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Old 01-07-2012, 02:33 PM   #1
jbrew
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Question Family Friendly Linux Version


What will be a good one for me and my 10 year old to use? Looking to start out with a GUI, but also using command line. My child is interested in learning how a computer works, aside from just pointing and clicking.
 
Old 01-07-2012, 03:12 PM   #2
corp769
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Hello,

I personally recommend Ubuntu, but the final decision is up to you. I do, however, highly suggest that you head over to distrowatch.com and check out all of the available distros.

Cheers,

Josh
 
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Old 01-07-2012, 03:34 PM   #3
jbrew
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Thank You, will look over there.
 
Old 01-07-2012, 03:36 PM   #4
corp769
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No problem, and thanks for the rep!

Cheers,

Josh
 
Old 01-07-2012, 03:36 PM   #5
salasi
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Quote:
Originally Posted by jbrew View Post
What will be a good one for me and my 10 year old to use?
So far, that's anything that beginner-friendly...

Quote:
Originally Posted by jbrew View Post
Looking to start out with a GUI, but also using command line.
Almost anything that I can think of allows you to use the command line (good idea, by the way), so it really doesn't narrow things down much.

Simple use of bash commands and scripting (Bash scripts and, eg, Python) are a good place to get going, but they really still don't eliminate any mainstream distros. So all of the usual suspects (Ubuntus, Mint, Mepis...) are valid choices.

I'm sure someone will come along and suggest one of the 'harder' distros (Slackware, maybe Gentoo, Arch), but I think that is trying to run before you can walk. It may be that something like Slackware has a fundamental simplicity that allows you to understand it more easily than distros with more 'frilly bits', and that may well be a valid place to go after your initial experience, but it really sounds to me as if a little time on the 'nursery slopes' will time be well spent.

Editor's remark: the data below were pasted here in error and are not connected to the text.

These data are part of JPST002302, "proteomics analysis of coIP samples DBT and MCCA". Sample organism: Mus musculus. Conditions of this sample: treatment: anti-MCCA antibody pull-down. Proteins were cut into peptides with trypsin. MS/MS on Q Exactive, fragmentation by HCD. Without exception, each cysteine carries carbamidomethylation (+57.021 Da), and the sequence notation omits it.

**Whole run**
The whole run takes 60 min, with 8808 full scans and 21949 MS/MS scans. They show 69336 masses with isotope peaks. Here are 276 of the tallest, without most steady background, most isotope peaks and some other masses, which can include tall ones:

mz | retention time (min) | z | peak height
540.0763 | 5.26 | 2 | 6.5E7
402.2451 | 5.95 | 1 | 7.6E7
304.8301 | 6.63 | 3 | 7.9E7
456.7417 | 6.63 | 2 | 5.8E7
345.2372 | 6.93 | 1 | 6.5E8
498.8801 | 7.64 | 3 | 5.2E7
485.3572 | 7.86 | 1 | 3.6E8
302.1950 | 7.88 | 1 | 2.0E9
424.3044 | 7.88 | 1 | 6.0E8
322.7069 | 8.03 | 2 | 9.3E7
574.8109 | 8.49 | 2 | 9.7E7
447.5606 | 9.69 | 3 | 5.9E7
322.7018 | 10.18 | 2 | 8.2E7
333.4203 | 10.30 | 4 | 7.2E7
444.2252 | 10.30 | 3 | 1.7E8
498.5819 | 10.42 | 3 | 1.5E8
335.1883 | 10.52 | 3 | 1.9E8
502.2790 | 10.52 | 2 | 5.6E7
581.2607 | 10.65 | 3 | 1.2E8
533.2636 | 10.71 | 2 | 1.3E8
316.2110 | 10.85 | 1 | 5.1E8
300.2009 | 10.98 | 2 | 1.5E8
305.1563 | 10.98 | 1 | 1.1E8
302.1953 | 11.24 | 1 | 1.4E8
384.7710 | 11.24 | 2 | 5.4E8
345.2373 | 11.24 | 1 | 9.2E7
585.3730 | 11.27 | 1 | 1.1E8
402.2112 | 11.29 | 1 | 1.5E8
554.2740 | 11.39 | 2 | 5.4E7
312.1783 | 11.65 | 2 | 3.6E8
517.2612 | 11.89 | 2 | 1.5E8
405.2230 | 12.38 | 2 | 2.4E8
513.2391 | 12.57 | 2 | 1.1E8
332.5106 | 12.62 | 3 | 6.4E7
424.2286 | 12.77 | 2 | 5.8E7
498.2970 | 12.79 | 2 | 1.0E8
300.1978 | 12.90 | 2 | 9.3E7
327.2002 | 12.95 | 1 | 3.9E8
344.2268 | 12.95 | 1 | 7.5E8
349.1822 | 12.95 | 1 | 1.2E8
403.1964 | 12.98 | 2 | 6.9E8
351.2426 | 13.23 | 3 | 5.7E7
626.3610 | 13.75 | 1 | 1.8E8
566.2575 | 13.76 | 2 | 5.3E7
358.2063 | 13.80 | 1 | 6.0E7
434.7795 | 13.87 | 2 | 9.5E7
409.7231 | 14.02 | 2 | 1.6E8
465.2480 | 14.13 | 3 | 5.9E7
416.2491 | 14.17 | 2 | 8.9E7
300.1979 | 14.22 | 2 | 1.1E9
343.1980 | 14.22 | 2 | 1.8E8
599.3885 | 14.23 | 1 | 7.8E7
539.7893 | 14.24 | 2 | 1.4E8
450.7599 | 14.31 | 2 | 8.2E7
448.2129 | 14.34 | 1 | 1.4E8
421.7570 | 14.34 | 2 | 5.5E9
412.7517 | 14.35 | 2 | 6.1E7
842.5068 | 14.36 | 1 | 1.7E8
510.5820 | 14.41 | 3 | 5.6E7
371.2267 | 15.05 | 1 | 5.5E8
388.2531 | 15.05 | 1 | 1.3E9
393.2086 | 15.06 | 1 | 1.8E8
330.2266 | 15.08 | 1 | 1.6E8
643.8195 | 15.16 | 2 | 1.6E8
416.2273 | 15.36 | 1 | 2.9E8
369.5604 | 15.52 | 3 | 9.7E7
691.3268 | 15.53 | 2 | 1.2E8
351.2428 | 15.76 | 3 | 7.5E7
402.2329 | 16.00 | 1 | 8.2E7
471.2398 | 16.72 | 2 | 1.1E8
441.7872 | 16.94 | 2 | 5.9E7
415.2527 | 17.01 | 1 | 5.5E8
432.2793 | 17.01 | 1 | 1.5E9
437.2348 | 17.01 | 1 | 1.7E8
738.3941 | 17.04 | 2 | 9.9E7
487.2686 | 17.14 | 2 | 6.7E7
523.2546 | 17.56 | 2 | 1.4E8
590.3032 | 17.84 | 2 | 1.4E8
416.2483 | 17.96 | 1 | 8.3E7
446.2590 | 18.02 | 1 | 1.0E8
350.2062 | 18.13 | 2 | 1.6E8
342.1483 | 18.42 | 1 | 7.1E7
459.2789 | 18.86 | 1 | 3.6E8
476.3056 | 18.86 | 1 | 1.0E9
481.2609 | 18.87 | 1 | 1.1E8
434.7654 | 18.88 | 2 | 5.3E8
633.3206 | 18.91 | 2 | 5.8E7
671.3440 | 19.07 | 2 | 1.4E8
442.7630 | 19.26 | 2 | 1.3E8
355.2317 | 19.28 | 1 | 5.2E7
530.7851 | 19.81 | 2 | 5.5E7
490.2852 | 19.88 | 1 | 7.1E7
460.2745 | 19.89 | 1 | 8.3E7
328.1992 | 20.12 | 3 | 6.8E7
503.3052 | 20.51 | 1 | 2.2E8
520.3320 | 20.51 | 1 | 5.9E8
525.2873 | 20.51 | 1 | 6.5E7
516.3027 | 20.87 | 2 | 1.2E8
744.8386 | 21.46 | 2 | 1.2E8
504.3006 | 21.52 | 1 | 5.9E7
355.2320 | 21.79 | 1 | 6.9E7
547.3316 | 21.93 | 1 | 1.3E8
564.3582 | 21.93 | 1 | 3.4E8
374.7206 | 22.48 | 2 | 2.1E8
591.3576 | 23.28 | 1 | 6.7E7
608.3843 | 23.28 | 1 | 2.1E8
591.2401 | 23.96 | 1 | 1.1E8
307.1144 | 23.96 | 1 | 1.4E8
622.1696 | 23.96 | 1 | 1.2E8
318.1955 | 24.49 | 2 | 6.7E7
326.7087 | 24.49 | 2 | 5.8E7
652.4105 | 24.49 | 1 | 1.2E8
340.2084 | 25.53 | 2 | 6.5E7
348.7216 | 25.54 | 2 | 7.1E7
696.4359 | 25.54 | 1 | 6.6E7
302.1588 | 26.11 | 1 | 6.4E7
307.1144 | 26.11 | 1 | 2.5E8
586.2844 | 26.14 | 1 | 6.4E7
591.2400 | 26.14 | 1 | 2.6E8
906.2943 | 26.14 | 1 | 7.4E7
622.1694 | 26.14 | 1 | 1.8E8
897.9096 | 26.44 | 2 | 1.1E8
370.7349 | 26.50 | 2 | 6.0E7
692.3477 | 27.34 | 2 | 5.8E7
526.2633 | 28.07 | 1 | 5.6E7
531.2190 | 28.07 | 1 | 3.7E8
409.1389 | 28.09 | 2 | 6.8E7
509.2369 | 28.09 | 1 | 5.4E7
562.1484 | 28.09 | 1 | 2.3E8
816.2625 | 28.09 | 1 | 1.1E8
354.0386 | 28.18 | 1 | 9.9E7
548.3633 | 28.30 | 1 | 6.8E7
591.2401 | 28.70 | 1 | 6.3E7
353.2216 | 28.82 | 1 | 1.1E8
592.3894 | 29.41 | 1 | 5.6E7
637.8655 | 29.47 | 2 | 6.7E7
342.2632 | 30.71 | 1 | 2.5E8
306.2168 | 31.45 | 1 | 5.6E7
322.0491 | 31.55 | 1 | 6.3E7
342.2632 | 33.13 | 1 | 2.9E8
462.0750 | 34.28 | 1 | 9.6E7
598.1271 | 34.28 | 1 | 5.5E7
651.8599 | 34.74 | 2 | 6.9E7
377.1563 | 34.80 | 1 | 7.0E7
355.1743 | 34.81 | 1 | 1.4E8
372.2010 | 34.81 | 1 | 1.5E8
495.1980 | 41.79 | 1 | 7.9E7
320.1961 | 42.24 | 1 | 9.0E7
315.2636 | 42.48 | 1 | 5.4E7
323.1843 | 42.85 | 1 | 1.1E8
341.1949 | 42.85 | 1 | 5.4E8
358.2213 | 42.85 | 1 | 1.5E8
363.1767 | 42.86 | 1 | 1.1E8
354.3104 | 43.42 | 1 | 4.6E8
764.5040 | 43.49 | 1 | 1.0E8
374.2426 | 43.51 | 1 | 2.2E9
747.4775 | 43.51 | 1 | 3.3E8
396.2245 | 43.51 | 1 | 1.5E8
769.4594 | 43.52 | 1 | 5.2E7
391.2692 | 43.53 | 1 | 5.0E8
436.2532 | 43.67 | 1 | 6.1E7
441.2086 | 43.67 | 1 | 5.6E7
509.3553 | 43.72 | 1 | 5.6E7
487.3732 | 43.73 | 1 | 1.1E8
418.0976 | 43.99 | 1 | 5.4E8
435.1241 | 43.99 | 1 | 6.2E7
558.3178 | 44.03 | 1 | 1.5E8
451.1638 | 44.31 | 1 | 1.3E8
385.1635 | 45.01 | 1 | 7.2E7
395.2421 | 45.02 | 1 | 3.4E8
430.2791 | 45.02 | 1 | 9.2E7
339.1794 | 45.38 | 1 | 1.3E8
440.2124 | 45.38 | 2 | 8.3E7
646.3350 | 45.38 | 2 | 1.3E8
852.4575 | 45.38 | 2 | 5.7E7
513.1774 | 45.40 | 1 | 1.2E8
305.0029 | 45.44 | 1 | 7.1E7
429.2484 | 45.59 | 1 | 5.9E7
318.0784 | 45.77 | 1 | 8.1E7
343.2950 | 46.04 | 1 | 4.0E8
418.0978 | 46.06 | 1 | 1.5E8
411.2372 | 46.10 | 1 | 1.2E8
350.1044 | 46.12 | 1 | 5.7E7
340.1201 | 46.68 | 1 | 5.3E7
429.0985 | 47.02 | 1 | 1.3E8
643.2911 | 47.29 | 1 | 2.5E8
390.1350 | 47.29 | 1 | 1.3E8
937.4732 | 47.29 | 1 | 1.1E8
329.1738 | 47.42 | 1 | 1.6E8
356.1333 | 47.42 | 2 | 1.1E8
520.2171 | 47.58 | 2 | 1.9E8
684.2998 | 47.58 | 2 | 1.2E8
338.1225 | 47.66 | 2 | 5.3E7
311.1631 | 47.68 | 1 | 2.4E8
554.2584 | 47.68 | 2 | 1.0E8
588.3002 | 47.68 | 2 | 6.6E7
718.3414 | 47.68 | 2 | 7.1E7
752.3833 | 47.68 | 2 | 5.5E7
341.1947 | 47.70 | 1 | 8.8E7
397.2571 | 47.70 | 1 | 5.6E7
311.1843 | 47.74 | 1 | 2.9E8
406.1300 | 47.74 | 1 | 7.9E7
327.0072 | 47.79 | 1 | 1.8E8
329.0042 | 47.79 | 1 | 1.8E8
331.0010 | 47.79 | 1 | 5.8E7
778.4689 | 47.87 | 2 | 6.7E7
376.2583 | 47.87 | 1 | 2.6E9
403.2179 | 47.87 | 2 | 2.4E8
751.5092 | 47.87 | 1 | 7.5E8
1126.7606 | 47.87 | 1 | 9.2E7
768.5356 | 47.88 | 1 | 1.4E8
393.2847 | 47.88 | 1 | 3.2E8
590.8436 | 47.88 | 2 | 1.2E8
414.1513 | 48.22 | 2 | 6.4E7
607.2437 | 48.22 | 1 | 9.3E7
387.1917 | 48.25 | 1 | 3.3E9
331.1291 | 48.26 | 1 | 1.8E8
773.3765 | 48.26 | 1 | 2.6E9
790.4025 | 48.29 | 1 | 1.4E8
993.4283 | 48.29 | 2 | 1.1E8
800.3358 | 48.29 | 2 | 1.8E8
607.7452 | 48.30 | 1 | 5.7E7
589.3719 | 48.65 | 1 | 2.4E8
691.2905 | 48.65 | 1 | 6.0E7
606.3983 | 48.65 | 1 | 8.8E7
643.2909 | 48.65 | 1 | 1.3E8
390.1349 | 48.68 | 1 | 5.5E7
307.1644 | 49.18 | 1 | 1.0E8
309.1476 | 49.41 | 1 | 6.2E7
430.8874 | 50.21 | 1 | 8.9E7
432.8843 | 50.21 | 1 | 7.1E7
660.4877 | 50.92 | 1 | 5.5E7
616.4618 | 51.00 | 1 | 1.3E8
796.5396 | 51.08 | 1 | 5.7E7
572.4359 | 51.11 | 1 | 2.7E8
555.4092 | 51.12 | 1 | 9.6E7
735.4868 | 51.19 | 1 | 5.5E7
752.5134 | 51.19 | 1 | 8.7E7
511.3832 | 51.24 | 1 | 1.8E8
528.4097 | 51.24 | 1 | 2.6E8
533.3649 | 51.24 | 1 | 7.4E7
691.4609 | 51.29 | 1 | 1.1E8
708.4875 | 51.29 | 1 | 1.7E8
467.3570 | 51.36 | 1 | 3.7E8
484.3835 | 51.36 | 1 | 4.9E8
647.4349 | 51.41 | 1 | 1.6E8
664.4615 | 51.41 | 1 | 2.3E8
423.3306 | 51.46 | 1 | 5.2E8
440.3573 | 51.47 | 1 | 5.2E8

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Old 01-07-2012, 03:43 PM   #6
nonamedotc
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This link would give you some idea (page is the one referred to by the poster above) ...
http://distrowatch.com/dwres.php?resource=major
 
Old 01-07-2012, 04:49 PM   #7
jbrew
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Just downloaded Ubuntu to my pendrive. Thanks. Certain I will be back asking more questions. Getting ready to load it up and try it out.
 
Old 01-07-2012, 06:29 PM   #8
k3lt01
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I'd recommend Debian (DebianLive is available to try before you install). Ubuntu, Mint and about 300 other distros are based on Debian so it must be a good solid foundation.
 
Old 01-07-2012, 07:51 PM   #9
btmiller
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I'd suggest trying a few different distros until you find one that suits your needs. Start with some of the DistroWatch recommended distros and play around a bit. Remember, the nice thing about Linux is that you can explore different ways of doing things.
 
Old 01-08-2012, 03:54 AM   #10
mdlinuxwolf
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I'd go with Mint. My nephew really loves it. You can put the terminal icon right on the desktop so that the command line is there too. PC-BSD is friendly, but its UNIX not Linux. Mepis is also excellent and has great hardware compatibility, but it is missing the multimedia codecs. These can be added after it is installed.

If the youngster wants something safer, why not try Fedora? The goal should be to install it with an encrypted partition using the GUI and then to find add and install the multimedia repositories with their codecs. The project requires a little bit more then point / click, but isn't so hard that the kid can't do it.